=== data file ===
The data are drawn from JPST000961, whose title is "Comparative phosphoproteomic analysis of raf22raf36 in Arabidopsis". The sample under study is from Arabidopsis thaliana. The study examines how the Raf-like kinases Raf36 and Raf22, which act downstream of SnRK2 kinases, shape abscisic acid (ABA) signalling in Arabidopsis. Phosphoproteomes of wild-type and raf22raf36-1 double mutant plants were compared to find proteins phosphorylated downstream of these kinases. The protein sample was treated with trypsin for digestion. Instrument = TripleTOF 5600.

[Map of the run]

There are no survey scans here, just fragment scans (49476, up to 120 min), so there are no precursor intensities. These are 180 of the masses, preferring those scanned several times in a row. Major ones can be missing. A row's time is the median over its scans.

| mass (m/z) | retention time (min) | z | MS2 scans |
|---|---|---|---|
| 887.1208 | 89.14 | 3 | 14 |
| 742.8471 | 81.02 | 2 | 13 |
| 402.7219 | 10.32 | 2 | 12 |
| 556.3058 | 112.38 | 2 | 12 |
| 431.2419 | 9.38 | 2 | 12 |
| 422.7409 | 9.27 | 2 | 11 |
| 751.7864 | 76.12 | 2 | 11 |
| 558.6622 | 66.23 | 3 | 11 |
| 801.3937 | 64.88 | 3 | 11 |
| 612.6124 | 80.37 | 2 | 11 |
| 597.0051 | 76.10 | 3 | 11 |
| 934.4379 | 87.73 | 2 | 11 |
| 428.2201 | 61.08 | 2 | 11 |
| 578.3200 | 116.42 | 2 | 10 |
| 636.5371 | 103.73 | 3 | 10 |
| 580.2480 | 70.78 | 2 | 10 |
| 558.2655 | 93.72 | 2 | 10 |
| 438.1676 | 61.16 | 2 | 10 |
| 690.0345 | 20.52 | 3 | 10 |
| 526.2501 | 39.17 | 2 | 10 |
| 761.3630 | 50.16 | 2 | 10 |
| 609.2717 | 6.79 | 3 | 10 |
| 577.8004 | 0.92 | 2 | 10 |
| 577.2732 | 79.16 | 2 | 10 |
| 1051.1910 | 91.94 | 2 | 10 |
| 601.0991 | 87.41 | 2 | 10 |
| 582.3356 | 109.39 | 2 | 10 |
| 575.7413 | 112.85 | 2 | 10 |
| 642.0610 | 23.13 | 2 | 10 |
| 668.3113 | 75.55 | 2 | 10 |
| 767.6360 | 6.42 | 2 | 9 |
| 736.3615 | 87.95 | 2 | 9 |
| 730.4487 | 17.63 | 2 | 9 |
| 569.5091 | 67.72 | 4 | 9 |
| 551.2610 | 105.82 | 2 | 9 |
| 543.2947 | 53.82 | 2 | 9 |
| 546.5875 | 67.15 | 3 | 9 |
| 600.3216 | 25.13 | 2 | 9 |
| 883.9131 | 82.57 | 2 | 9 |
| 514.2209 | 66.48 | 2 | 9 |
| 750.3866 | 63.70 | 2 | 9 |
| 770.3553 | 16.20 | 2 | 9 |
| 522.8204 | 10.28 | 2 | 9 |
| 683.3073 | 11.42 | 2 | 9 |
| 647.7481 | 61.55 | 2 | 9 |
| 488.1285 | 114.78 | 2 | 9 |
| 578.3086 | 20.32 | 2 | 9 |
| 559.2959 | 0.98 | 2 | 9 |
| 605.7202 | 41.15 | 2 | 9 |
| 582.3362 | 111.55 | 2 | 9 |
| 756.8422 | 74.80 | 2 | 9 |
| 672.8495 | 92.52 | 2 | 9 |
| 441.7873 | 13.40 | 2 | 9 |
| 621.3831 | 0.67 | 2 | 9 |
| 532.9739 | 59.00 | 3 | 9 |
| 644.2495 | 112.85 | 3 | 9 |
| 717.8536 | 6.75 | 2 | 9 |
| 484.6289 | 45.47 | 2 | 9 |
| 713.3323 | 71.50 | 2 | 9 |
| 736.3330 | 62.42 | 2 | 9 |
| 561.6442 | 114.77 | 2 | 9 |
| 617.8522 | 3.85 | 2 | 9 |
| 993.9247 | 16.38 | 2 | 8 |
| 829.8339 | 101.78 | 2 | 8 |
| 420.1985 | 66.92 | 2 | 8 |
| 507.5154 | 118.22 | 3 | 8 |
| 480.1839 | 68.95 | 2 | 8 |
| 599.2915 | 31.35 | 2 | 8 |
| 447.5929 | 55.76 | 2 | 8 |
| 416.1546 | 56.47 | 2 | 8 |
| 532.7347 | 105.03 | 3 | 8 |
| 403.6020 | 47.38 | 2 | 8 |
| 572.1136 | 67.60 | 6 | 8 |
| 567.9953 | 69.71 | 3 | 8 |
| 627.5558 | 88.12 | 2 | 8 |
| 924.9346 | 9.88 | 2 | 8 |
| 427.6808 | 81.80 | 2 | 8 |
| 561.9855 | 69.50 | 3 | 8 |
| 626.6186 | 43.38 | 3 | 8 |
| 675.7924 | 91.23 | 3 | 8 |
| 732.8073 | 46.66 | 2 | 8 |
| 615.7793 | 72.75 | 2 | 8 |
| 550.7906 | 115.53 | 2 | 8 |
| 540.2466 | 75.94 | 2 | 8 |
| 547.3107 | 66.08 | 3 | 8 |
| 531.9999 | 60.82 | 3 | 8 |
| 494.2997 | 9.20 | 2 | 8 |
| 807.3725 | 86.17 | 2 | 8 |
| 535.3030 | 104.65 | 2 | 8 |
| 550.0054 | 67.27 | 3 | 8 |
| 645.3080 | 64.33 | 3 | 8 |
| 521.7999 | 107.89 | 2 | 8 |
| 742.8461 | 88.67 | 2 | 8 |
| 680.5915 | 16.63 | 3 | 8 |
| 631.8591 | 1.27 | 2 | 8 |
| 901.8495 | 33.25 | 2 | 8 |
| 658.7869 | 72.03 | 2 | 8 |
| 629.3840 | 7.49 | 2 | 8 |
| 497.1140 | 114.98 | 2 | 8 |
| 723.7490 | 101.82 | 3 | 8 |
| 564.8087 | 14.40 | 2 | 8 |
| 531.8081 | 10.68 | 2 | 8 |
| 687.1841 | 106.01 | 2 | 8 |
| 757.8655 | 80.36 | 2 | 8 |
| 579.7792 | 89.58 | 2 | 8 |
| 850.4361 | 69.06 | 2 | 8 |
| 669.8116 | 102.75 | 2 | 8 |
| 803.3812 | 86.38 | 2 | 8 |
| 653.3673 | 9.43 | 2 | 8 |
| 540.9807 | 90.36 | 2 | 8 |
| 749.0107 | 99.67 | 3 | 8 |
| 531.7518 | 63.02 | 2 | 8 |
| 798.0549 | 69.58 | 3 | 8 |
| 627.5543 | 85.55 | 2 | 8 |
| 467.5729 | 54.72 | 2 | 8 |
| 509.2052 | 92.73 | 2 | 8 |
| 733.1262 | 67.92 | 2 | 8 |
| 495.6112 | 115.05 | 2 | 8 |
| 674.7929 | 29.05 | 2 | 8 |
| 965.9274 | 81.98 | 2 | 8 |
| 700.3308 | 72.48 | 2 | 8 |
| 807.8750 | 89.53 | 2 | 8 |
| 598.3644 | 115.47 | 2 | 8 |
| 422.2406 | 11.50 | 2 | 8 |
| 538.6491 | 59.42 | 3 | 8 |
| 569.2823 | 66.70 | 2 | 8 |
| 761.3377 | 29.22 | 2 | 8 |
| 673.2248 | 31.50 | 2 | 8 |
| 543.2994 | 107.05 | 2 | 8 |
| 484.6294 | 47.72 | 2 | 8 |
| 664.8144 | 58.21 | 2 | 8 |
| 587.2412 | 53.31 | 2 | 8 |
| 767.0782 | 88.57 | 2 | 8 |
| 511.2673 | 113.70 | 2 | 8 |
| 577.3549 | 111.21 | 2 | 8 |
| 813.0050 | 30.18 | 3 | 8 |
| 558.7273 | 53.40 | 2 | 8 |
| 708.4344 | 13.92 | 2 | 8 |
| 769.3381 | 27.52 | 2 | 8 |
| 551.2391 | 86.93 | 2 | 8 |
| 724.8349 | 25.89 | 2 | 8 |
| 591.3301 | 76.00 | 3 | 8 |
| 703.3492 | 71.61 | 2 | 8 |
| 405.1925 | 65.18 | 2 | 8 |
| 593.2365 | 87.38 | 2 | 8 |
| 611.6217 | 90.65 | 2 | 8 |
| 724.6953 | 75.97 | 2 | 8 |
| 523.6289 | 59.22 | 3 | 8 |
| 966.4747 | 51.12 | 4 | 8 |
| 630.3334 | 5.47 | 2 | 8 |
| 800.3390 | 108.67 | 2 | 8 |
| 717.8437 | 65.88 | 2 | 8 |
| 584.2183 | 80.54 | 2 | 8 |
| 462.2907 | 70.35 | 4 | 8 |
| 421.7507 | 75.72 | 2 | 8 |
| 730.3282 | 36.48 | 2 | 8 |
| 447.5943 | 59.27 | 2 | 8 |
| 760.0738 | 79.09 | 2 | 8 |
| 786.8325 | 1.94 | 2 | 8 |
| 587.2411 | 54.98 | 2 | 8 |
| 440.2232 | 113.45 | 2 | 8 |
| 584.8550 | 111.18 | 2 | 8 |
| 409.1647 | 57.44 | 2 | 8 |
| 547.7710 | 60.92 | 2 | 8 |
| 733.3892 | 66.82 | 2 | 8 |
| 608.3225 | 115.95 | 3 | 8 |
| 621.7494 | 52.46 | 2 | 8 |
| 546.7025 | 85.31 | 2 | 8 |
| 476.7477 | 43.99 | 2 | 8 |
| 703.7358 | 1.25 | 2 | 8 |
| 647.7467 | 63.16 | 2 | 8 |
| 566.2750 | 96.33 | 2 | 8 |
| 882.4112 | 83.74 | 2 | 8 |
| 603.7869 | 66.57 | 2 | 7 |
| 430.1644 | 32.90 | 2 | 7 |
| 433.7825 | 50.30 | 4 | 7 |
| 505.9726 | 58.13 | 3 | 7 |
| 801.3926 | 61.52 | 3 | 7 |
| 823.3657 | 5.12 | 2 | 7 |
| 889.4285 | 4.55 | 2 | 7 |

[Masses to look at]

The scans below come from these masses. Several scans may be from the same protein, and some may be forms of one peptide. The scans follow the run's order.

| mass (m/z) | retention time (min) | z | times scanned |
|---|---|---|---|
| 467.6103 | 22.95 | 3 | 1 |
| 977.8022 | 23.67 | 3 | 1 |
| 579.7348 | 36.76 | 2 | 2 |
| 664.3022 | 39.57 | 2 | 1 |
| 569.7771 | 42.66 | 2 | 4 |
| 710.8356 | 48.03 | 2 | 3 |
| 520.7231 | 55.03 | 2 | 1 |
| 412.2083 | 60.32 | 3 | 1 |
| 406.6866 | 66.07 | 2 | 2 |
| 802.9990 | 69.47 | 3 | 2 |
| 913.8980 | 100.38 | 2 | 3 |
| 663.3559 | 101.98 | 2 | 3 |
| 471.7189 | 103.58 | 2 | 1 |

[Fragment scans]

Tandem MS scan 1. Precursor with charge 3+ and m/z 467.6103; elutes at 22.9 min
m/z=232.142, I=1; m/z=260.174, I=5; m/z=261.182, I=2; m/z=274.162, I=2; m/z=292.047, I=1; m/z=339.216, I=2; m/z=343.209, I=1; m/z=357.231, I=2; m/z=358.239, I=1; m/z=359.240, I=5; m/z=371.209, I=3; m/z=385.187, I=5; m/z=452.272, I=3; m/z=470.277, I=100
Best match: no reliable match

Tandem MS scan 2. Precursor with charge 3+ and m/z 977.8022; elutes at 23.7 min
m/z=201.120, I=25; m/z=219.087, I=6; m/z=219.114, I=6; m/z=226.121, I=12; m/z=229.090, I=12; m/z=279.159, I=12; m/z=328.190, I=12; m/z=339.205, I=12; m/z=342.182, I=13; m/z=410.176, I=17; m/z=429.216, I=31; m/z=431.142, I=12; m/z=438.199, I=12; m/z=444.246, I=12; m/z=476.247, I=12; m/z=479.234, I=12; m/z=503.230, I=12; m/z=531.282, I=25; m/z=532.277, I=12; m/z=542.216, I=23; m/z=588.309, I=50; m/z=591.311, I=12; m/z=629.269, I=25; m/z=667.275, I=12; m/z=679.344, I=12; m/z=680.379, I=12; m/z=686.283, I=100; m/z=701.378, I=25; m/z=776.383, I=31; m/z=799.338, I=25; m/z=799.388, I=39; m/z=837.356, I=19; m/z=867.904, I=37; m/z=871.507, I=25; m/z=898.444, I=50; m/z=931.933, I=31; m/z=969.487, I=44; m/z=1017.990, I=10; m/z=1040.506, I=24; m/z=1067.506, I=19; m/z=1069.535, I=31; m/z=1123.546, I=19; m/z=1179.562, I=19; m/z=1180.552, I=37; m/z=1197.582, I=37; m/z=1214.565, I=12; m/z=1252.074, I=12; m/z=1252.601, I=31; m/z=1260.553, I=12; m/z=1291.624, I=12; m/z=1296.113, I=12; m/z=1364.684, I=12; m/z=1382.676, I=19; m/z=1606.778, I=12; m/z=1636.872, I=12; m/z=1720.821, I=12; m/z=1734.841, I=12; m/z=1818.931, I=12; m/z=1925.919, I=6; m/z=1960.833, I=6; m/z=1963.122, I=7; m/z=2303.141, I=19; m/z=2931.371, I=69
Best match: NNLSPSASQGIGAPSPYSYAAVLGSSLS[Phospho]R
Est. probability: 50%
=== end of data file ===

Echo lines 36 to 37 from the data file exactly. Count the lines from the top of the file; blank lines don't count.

| 767.6360 | 6.42 | 2 | 9 |
| 736.3615 | 87.95 | 2 | 9 |